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RESERVE

FEDERAL
press

release

For immediate release

December 9, 1968

The Board of Governors of the Federal Reserve System
and the Federal Open Market Committee today released the attached
record of policy actions taken by the Federal Open Market Commit
tee at its meeting on September 10, 1968.

Such records are made

available approximately 90 days after the date of each meeting of
the Committee and will be found in the Federal Reserve Bulletin
and the Board's Annual Report.

Attachment

RECORD OF POLICY ACTIONS
OF THE FEDERAL OPEN MARKET COMMITTEE
Meeting held on September 10, 1968

Authority to effect transactions in System Account.
Consumer expenditures had been expanding vigorously this
summer, according to reports at this meeting.

Staff projections

suggested, however, that the rate of business inventory accumulation
was declining markedly in the third quarter--largely because of a
shift from accumulation to liquidation of steel stocks--and that
growth in over-all activity was slowing as a consequence.
Steel production had been cut back sharply following the
wage settlement in the steel industry at the end of July, and as
a result the industrial production index was tentatively estimated
to have declined in August.

Although nonfarm payroll employment

increased fairly sharply in August, manufacturing employment was
unchanged for the second consecutive month.

Total civilian employ

ment declined in August, but the labor force declined somewhat more
and the unemployment rate fell to 3.5 per cent from 3.7 per cent in
July.
Growth in Federal outlays appeared to be slowing in the
third quarter, but total final sales were now estimated to be
rising at a rapid rate.

Retail sales, which had increased sharply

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in July, remained at a high level in August according to available
weekly figures.

The sizable advance in consumer spending apparently

was associated with a decline in the saving rate; the new income tax
surcharge affected paychecks beginning in mid-July, and disposable
income was estimated to be advancing less rapidly in the third
quarter than earlier in the year.

Housing starts also rose consid

erably in July, and it appeared that residential construction
outlays would be somewhat higher in the third quarter than in the
second.

A new Commerce-SEC survey, taken in August, indicated that

business outlays on plant and equipment would be somewhat lower in
1968 as a whole than estimated earlier, but that businesses planned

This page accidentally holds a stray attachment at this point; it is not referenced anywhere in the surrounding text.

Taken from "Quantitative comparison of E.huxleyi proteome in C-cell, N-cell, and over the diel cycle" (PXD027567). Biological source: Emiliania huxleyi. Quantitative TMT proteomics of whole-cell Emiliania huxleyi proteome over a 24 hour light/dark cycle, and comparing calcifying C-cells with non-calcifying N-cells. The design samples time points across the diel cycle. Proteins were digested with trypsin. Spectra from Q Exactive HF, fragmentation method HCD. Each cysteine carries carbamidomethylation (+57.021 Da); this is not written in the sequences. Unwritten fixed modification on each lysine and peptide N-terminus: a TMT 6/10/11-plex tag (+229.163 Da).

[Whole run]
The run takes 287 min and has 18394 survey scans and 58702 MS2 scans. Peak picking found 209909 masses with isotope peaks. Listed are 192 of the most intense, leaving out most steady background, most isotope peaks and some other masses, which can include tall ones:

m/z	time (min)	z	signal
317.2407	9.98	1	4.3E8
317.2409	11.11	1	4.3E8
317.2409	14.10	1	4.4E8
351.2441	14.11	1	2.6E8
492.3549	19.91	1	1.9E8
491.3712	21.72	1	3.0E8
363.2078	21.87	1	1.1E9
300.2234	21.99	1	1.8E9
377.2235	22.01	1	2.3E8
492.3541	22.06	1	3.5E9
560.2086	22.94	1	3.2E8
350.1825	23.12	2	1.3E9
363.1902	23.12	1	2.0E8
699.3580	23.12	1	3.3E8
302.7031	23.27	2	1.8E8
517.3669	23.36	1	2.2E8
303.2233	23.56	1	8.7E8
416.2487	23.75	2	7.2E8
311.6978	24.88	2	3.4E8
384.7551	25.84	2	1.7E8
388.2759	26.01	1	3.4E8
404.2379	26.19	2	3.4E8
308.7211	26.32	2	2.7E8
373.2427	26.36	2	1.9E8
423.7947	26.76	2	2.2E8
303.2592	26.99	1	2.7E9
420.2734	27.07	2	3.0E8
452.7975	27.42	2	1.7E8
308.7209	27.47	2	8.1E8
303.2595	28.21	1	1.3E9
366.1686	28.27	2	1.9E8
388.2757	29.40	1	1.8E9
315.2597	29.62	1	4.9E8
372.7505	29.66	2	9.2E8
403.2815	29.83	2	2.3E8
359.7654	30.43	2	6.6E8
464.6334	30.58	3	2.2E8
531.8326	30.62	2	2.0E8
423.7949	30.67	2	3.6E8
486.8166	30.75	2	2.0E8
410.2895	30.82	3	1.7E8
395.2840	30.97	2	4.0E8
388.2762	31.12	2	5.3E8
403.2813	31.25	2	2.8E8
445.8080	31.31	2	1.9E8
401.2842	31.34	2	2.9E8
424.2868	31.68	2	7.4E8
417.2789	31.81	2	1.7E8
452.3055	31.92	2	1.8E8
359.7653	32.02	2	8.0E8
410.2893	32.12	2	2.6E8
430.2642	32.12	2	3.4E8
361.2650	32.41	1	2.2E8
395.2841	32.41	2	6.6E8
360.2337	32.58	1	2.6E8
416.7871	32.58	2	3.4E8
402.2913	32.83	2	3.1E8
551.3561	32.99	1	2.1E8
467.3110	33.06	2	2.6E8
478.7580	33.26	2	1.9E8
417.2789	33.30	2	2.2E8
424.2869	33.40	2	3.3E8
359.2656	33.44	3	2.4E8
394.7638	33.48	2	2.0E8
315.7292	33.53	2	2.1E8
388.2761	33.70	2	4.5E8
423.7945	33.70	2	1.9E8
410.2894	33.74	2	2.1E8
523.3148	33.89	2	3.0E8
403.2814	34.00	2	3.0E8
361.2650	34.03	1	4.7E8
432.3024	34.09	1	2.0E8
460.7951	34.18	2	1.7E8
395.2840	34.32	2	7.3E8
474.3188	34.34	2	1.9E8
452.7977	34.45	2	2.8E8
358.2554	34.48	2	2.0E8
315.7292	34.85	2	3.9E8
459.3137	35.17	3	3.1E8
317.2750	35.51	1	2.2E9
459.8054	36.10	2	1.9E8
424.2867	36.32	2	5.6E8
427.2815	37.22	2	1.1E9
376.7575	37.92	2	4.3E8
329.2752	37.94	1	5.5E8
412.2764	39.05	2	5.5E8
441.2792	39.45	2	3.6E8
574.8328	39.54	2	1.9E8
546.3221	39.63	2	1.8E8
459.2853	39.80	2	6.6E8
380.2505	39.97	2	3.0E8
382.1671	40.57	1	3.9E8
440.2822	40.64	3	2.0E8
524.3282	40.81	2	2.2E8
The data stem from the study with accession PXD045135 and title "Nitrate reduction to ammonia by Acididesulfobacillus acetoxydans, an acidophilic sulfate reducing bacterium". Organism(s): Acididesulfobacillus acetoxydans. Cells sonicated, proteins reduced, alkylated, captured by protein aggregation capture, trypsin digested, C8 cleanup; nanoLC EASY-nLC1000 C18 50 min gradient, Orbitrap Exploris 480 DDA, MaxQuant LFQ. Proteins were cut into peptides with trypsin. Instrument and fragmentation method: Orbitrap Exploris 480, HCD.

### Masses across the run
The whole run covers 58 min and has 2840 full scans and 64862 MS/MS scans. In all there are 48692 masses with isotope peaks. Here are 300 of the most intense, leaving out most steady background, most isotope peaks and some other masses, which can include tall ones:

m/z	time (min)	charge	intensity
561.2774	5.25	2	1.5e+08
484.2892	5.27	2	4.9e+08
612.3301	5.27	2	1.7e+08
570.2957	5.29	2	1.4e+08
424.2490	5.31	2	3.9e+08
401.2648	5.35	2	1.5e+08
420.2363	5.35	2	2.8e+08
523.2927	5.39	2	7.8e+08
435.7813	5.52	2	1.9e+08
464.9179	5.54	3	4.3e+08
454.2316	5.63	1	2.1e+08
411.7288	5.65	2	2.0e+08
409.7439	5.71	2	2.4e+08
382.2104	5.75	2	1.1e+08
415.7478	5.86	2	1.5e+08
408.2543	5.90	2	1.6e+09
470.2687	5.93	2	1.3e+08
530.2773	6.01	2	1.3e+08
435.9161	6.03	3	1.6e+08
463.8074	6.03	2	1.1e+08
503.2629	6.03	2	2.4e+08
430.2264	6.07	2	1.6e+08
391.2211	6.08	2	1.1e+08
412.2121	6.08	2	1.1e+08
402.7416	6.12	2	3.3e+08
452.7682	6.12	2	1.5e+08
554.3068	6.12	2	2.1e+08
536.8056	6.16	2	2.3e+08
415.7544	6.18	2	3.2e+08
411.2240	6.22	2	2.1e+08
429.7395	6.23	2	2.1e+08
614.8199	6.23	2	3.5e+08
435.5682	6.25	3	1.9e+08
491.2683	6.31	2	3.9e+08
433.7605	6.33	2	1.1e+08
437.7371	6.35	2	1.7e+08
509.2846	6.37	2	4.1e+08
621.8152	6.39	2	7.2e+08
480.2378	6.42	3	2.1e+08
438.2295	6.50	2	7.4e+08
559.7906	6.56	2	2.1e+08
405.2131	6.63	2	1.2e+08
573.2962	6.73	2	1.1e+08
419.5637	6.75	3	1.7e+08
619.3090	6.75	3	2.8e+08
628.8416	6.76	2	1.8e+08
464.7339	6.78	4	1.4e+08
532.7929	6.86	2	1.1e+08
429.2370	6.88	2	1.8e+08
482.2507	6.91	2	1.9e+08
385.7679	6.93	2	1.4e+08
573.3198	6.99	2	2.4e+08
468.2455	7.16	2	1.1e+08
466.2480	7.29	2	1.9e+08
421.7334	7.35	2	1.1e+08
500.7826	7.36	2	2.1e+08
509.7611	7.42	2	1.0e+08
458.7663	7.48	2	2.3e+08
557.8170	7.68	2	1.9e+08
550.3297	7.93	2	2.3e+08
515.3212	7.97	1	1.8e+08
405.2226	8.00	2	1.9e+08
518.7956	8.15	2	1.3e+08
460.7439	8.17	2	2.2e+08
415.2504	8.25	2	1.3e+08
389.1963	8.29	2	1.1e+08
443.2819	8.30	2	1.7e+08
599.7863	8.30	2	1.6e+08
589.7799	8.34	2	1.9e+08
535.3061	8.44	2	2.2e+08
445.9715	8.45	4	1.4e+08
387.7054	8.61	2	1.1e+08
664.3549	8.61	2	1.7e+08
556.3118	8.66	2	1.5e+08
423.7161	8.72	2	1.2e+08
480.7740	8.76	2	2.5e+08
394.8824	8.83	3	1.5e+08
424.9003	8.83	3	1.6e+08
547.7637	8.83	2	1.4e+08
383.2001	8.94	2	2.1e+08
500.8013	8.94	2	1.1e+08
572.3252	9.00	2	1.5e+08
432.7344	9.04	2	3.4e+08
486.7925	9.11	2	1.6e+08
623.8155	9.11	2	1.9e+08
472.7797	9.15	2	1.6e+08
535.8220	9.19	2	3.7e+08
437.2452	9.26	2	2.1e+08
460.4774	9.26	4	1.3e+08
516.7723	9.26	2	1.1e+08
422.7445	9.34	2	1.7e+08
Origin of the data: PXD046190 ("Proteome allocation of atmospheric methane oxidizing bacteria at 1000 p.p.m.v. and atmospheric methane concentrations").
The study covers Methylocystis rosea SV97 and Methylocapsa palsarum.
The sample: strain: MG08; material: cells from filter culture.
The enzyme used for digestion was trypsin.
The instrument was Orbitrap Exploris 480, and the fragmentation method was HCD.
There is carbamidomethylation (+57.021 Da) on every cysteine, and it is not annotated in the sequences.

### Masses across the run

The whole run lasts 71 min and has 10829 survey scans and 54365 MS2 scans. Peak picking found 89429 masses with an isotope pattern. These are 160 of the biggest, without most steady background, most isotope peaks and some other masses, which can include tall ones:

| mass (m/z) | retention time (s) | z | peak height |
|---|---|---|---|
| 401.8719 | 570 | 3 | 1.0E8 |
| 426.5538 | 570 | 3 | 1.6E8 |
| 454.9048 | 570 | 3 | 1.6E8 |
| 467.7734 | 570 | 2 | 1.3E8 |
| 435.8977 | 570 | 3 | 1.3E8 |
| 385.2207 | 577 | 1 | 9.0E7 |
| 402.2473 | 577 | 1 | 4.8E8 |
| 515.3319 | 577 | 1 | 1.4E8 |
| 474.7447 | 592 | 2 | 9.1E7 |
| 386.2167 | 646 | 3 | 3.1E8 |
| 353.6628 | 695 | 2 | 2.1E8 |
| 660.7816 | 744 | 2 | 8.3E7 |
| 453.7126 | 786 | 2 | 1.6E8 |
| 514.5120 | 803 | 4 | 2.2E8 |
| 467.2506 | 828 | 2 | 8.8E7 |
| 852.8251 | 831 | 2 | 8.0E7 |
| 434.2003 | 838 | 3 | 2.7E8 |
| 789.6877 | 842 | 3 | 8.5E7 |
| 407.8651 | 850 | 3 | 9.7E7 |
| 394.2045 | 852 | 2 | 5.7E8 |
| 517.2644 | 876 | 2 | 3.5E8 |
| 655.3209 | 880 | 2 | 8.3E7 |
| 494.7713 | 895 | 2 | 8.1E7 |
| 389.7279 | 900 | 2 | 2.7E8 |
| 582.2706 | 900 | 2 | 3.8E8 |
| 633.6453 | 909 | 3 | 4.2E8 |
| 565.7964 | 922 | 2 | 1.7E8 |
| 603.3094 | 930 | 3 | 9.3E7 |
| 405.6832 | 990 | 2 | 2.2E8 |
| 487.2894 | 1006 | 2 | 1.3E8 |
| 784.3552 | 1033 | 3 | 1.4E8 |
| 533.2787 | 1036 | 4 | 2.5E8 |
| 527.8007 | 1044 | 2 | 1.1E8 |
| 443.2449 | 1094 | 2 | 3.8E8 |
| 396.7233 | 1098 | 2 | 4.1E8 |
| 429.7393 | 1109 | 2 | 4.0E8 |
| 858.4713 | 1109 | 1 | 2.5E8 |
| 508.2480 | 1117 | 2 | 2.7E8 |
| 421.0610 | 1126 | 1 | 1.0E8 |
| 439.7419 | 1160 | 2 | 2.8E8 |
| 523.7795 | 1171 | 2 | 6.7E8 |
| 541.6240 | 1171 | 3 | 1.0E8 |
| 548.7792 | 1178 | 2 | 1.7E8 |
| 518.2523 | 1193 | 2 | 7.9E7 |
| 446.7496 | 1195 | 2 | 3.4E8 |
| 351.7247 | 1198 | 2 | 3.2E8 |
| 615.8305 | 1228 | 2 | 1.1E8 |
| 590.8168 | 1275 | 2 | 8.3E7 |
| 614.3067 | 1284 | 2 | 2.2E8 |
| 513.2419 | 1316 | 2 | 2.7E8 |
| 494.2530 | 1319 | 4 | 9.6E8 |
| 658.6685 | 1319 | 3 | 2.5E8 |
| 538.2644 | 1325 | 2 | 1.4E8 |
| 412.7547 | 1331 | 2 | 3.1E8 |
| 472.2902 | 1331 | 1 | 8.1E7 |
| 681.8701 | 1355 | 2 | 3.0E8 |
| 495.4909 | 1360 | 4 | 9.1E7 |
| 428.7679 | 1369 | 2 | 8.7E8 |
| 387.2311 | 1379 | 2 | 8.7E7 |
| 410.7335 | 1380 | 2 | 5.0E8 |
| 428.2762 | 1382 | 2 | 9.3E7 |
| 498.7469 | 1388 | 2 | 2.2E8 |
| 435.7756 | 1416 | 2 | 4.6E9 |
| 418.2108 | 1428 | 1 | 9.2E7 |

to increase their outlays moderately from the second quarter to the

third.
Staff projections for the fourth quarter suggested that
the rate of inventory accumulation would be reduced somewhat
further as liquidation of steel stocks continued and that the
expansion in final sales would slow.

It was expected that the

increase in Federal expenditures would be quite small and that
the rise in consumer spending would slacken as a result of contin
uing slow growth of disposable income.

Little change was

anticipated in residential construction expenditures, and the

recent Commerce-SEC survey suggested that business outlays for
plant and equipment would be maintained at about the third-quarter
rate.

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Average prices of industrial commodities, according to

preliminary estimates, were unchanged in August after rising only
slightly in July.

It was expected, however, that the industrial

average for September would be affected by advances already
announced in prices of steel mill products.

Prices of farm

products and foods, which had increased considerably in July,
declined in August, and the over-all wholesale price index moved
down to its June level.

The consumer price index rose substantially

in July for the second month in a row; as in June, a large part of
the advance reflected higher costs of consumer services, including
mortgage interest charges.
In foreign exchange markets, rumors in late August that a
revaluation of the German mark was imminent led to large-scale
inflows of funds into Germany and to sharply increased pressures
on the French franc and sterling.

On September 4 the French

Government unexpectedly removed the foreign exchange controls it
had imposed on May 31.

Following the announcement of this action

and the simultaneous publication of preliminary estimates
of the French budget for 1969, the position of the franc
improved; but pressures subsequently resumed.

The sterling exchange

rate strengthened appreciably after the announcement on September 9
that final agreement had been reached by the Bank of England and
12 other central banks on new arrangements to offset fluctuations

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9/10/68